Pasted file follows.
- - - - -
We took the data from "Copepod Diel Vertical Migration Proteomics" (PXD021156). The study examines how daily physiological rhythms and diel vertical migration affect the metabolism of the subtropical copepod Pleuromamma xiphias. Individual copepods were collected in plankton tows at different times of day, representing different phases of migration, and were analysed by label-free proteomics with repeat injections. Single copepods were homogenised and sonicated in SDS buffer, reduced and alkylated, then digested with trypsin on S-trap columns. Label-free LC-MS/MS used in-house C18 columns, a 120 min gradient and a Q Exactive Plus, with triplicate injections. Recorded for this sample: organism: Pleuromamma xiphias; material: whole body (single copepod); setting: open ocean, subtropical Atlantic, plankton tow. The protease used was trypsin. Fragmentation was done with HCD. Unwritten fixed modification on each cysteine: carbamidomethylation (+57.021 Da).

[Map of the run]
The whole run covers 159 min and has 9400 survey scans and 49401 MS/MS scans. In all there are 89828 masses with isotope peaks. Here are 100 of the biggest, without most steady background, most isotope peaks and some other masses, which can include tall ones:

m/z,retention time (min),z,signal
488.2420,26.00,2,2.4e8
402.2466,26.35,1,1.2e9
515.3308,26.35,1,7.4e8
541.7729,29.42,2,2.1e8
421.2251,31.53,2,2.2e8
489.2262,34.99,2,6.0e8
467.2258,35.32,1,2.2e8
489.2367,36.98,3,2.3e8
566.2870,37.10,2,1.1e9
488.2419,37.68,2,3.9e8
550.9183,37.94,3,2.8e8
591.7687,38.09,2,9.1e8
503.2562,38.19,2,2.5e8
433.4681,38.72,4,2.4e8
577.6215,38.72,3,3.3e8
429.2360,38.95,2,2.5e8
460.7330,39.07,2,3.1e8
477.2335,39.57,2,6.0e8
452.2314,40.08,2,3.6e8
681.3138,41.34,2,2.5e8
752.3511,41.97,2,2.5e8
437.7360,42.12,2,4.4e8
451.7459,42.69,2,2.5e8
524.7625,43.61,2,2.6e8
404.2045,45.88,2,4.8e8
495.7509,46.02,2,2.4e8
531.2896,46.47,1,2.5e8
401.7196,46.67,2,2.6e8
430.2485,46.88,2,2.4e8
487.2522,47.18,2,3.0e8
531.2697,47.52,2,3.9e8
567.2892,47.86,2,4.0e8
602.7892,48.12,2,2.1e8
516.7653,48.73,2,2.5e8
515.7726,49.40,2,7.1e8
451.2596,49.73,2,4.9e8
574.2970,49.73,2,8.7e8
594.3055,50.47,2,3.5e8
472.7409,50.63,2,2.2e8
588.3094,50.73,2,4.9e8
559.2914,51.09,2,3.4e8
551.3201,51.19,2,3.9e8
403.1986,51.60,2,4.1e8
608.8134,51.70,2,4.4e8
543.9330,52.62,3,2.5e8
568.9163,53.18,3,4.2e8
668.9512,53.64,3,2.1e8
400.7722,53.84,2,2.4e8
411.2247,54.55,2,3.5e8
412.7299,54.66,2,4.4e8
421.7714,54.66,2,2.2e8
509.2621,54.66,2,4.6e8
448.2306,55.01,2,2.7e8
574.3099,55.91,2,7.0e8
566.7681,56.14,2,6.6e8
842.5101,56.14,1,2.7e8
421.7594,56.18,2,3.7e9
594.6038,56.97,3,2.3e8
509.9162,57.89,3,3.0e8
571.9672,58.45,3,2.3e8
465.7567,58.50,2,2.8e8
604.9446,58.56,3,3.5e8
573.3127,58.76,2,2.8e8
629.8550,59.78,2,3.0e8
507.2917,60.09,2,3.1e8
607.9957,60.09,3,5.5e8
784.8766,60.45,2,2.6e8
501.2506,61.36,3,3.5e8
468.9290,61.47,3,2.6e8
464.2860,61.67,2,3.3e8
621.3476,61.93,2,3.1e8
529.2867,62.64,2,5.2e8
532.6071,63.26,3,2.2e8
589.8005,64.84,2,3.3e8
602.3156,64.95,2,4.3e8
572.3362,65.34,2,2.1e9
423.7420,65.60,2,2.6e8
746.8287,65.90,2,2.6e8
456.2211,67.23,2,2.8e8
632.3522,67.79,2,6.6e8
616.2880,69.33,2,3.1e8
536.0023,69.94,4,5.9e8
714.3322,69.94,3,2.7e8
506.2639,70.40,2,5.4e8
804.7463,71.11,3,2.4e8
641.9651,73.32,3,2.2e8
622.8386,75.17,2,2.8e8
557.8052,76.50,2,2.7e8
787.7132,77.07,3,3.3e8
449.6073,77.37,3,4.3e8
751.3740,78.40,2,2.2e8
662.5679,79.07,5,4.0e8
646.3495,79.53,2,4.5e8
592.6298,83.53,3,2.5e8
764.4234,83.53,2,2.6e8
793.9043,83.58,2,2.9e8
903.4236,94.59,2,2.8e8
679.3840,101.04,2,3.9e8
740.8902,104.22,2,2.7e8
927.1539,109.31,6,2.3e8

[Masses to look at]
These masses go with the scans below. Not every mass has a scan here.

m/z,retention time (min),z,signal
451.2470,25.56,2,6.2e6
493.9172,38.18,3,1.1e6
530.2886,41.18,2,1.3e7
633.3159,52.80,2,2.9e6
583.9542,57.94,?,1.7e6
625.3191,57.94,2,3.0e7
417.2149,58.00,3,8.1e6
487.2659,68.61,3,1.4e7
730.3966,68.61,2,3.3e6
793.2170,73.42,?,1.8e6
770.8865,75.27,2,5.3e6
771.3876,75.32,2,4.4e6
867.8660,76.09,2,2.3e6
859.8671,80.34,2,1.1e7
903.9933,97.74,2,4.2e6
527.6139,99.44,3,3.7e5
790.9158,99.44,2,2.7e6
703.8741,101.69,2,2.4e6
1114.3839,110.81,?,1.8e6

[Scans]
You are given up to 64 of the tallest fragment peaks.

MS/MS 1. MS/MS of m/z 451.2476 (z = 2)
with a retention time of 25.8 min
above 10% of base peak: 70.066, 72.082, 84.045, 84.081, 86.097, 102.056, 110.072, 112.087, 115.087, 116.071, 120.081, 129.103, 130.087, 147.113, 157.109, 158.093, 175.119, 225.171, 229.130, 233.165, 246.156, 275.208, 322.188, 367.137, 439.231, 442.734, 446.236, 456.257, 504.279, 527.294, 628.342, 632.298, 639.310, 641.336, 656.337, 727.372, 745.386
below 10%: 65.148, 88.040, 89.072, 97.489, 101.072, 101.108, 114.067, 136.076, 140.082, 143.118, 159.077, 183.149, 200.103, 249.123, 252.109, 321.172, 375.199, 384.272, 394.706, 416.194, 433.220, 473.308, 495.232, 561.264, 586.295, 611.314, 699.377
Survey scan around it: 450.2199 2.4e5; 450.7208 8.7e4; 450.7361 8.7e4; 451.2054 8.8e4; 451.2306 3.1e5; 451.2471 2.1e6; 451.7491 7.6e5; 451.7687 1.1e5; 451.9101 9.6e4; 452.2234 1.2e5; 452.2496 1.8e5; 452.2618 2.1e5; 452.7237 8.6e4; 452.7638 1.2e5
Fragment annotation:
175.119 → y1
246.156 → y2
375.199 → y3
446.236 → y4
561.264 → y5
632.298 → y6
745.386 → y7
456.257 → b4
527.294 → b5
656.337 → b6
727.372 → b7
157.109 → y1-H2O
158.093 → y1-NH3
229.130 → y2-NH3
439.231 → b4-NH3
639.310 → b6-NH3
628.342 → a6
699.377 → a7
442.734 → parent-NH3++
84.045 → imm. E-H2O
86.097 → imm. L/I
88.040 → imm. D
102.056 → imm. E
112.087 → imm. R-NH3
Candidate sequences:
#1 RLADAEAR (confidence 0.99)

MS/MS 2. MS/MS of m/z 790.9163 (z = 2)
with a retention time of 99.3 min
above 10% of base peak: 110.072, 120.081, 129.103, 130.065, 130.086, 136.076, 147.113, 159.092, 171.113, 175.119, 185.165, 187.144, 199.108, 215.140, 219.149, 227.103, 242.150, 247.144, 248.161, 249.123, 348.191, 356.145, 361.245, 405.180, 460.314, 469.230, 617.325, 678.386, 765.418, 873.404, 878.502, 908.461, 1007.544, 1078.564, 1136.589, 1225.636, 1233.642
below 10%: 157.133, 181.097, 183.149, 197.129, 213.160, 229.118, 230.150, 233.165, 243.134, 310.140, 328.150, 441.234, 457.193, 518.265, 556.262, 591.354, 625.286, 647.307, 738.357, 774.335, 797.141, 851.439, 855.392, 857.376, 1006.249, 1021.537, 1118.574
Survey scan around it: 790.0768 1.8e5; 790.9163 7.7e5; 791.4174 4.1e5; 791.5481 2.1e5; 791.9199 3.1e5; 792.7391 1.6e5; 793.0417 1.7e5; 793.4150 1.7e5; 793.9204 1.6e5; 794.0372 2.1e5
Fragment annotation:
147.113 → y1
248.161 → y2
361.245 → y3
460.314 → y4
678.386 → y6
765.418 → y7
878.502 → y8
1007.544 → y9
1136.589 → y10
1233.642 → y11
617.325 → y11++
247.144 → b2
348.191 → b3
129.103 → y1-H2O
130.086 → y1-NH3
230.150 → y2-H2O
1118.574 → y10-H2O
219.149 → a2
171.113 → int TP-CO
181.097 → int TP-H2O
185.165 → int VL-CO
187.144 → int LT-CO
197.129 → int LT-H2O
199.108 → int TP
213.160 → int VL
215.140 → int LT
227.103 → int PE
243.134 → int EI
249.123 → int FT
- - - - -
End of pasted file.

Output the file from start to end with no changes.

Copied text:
We took the data from "Copepod Diel Vertical Migration Proteomics" (PXD021156). The study examines how daily physiological rhythms and diel vertical migration affect the metabolism of the subtropical copepod Pleuromamma xiphias. Individual copepods were collected in plankton tows at different times of day, representing different phases of migration, and were analysed by label-free proteomics with repeat injections. Single copepods were homogenised and sonicated in SDS buffer, reduced and alkylated, then digested with trypsin on S-trap columns. Label-free LC-MS/MS used in-house C18 columns, a 120 min gradient and a Q Exactive Plus, with triplicate injections. Recorded for this sample: organism: Pleuromamma xiphias; material: whole body (single copepod); setting: open ocean, subtropical Atlantic, plankton tow. The protease used was trypsin. Fragmentation was done with HCD. Unwritten fixed modification on each cysteine: carbamidomethylation (+57.021 Da).

[Map of the run]
The whole run covers 159 min and has 9400 survey scans and 49401 MS/MS scans. In all there are 89828 masses with isotope peaks. Here are 100 of the biggest, without most steady background, most isotope peaks and some other masses, which can include tall ones:

m/z,retention time (min),z,signal
488.2420,26.00,2,2.4e8
402.2466,26.35,1,1.2e9
515.3308,26.35,1,7.4e8
541.7729,29.42,2,2.1e8
421.2251,31.53,2,2.2e8
489.2262,34.99,2,6.0e8
467.2258,35.32,1,2.2e8
489.2367,36.98,3,2.3e8
566.2870,37.10,2,1.1e9
488.2419,37.68,2,3.9e8
550.9183,37.94,3,2.8e8
591.7687,38.09,2,9.1e8
503.2562,38.19,2,2.5e8
433.4681,38.72,4,2.4e8
577.6215,38.72,3,3.3e8
429.2360,38.95,2,2.5e8
460.7330,39.07,2,3.1e8
477.2335,39.57,2,6.0e8
452.2314,40.08,2,3.6e8
681.3138,41.34,2,2.5e8
752.3511,41.97,2,2.5e8
437.7360,42.12,2,4.4e8
451.7459,42.69,2,2.5e8
524.7625,43.61,2,2.6e8
404.2045,45.88,2,4.8e8
495.7509,46.02,2,2.4e8
531.2896,46.47,1,2.5e8
401.7196,46.67,2,2.6e8
430.2485,46.88,2,2.4e8
487.2522,47.18,2,3.0e8
531.2697,47.52,2,3.9e8
567.2892,47.86,2,4.0e8
602.7892,48.12,2,2.1e8
516.7653,48.73,2,2.5e8
515.7726,49.40,2,7.1e8
451.2596,49.73,2,4.9e8
574.2970,49.73,2,8.7e8
594.3055,50.47,2,3.5e8
472.7409,50.63,2,2.2e8
588.3094,50.73,2,4.9e8
559.2914,51.09,2,3.4e8
551.3201,51.19,2,3.9e8
403.1986,51.60,2,4.1e8
608.8134,51.70,2,4.4e8
543.9330,52.62,3,2.5e8
568.9163,53.18,3,4.2e8
668.9512,53.64,3,2.1e8
400.7722,53.84,2,2.4e8
411.2247,54.55,2,3.5e8
412.7299,54.66,2,4.4e8
421.7714,54.66,2,2.2e8
509.2621,54.66,2,4.6e8
448.2306,55.01,2,2.7e8
574.3099,55.91,2,7.0e8
566.7681,56.14,2,6.6e8
842.5101,56.14,1,2.7e8
421.7594,56.18,2,3.7e9
594.6038,56.97,3,2.3e8
509.9162,57.89,3,3.0e8
571.9672,58.45,3,2.3e8
465.7567,58.50,2,2.8e8
604.9446,58.56,3,3.5e8
573.3127,58.76,2,2.8e8
629.8550,59.78,2,3.0e8
507.2917,60.09,2,3.1e8
607.9957,60.09,3,5.5e8
784.8766,60.45,2,2.6e8
501.2506,61.36,3,3.5e8
468.9290,61.47,3,2.6e8
464.2860,61.67,2,3.3e8
621.3476,61.93,2,3.1e8
529.2867,62.64,2,5.2e8
532.6071,63.26,3,2.2e8
589.8005,64.84,2,3.3e8
602.3156,64.95,2,4.3e8
572.3362,65.34,2,2.1e9
423.7420,65.60,2,2.6e8
746.8287,65.90,2,2.6e8
456.2211,67.23,2,2.8e8
632.3522,67.79,2,6.6e8
616.2880,69.33,2,3.1e8
536.0023,69.94,4,5.9e8
714.3322,69.94,3,2.7e8
506.2639,70.40,2,5.4e8
804.7463,71.11,3,2.4e8
641.9651,73.32,3,2.2e8
622.8386,75.17,2,2.8e8
557.8052,76.50,2,2.7e8
787.7132,77.07,3,3.3e8
449.6073,77.37,3,4.3e8
751.3740,78.40,2,2.2e8
662.5679,79.07,5,4.0e8
646.3495,79.53,2,4.5e8
592.6298,83.53,3,2.5e8
764.4234,83.53,2,2.6e8
793.9043,83.58,2,2.9e8
903.4236,94.59,2,2.8e8
679.3840,101.04,2,3.9e8
740.8902,104.22,2,2.7e8
927.1539,109.31,6,2.3e8

[Masses to look at]
These masses go with the scans below. Not every mass has a scan here.

m/z,retention time (min),z,signal
451.2470,25.56,2,6.2e6
493.9172,38.18,3,1.1e6
530.2886,41.18,2,1.3e7
633.3159,52.80,2,2.9e6
583.9542,57.94,?,1.7e6
625.3191,57.94,2,3.0e7
417.2149,58.00,3,8.1e6
487.2659,68.61,3,1.4e7
730.3966,68.61,2,3.3e6
793.2170,73.42,?,1.8e6
770.8865,75.27,2,5.3e6
771.3876,75.32,2,4.4e6
867.8660,76.09,2,2.3e6
859.8671,80.34,2,1.1e7
903.9933,97.74,2,4.2e6
527.6139,99.44,3,3.7e5
790.9158,99.44,2,2.7e6
703.8741,101.69,2,2.4e6
1114.3839,110.81,?,1.8e6

[Scans]
You are given up to 64 of the tallest fragment peaks.

MS/MS 1. MS/MS of m/z 451.2476 (z = 2)
with a retention time of 25.8 min
above 10% of base peak: 70.066, 72.082, 84.045, 84.081, 86.097, 102.056, 110.072, 112.087, 115.087, 116.071, 120.081, 129.103, 130.087, 147.113, 157.109, 158.093, 175.119, 225.171, 229.130, 233.165, 246.156, 275.208, 322.188, 367.137, 439.231, 442.734, 446.236, 456.257, 504.279, 527.294, 628.342, 632.298, 639.310, 641.336, 656.337, 727.372, 745.386
below 10%: 65.148, 88.040, 89.072, 97.489, 101.072, 101.108, 114.067, 136.076, 140.082, 143.118, 159.077, 183.149, 200.103, 249.123, 252.109, 321.172, 375.199, 384.272, 394.706, 416.194, 433.220, 473.308, 495.232, 561.264, 586.295, 611.314, 699.377
Survey scan around it: 450.2199 2.4e5; 450.7208 8.7e4; 450.7361 8.7e4; 451.2054 8.8e4; 451.2306 3.1e5; 451.2471 2.1e6; 451.7491 7.6e5; 451.7687 1.1e5; 451.9101 9.6e4; 452.2234 1.2e5; 452.2496 1.8e5; 452.2618 2.1e5; 452.7237 8.6e4; 452.7638 1.2e5
Fragment annotation:
175.119 → y1
246.156 → y2
375.199 → y3
446.236 → y4
561.264 → y5
632.298 → y6
745.386 → y7
456.257 → b4
527.294 → b5
656.337 → b6
727.372 → b7
157.109 → y1-H2O
158.093 → y1-NH3
229.130 → y2-NH3
439.231 → b4-NH3
639.310 → b6-NH3
628.342 → a6
699.377 → a7
442.734 → parent-NH3++
84.045 → imm. E-H2O
86.097 → imm. L/I
88.040 → imm. D
102.056 → imm. E
112.087 → imm. R-NH3
Candidate sequences:
#1 RLADAEAR (confidence 0.99)

MS/MS 2. MS/MS of m/z 790.9163 (z = 2)
with a retention time of 99.3 min
above 10% of base peak: 110.072, 120.081, 129.103, 130.065, 130.086, 136.076, 147.113, 159.092, 171.113, 175.119, 185.165, 187.144, 199.108, 215.140, 219.149, 227.103, 242.150, 247.144, 248.161, 249.123, 348.191, 356.145, 361.245, 405.180, 460.314, 469.230, 617.325, 678.386, 765.418, 873.404, 878.502, 908.461, 1007.544, 1078.564, 1136.589, 1225.636, 1233.642
below 10%: 157.133, 181.097, 183.149, 197.129, 213.160, 229.118, 230.150, 233.165, 243.134, 310.140, 328.150, 441.234, 457.193, 518.265, 556.262, 591.354, 625.286, 647.307, 738.357, 774.335, 797.141, 851.439, 855.392, 857.376, 1006.249, 1021.537, 1118.574
Survey scan around it: 790.0768 1.8e5; 790.9163 7.7e5; 791.4174 4.1e5; 791.5481 2.1e5; 791.9199 3.1e5; 792.7391 1.6e5; 793.0417 1.7e5; 793.4150 1.7e5; 793.9204 1.6e5; 794.0372 2.1e5
Fragment annotation:
147.113 → y1
248.161 → y2
361.245 → y3
460.314 → y4
678.386 → y6
765.418 → y7
878.502 → y8
1007.544 → y9
1136.589 → y10
1233.642 → y11
617.325 → y11++
247.144 → b2
348.191 → b3
129.103 → y1-H2O
130.086 → y1-NH3
230.150 → y2-H2O
1118.574 → y10-H2O
219.149 → a2
171.113 → int TP-CO
181.097 → int TP-H2O
185.165 → int VL-CO
187.144 → int LT-CO
197.129 → int LT-H2O
199.108 → int TP
213.160 → int VL
215.140 → int LT
227.103 → int PE
243.134 → int EI
249.123 → int FT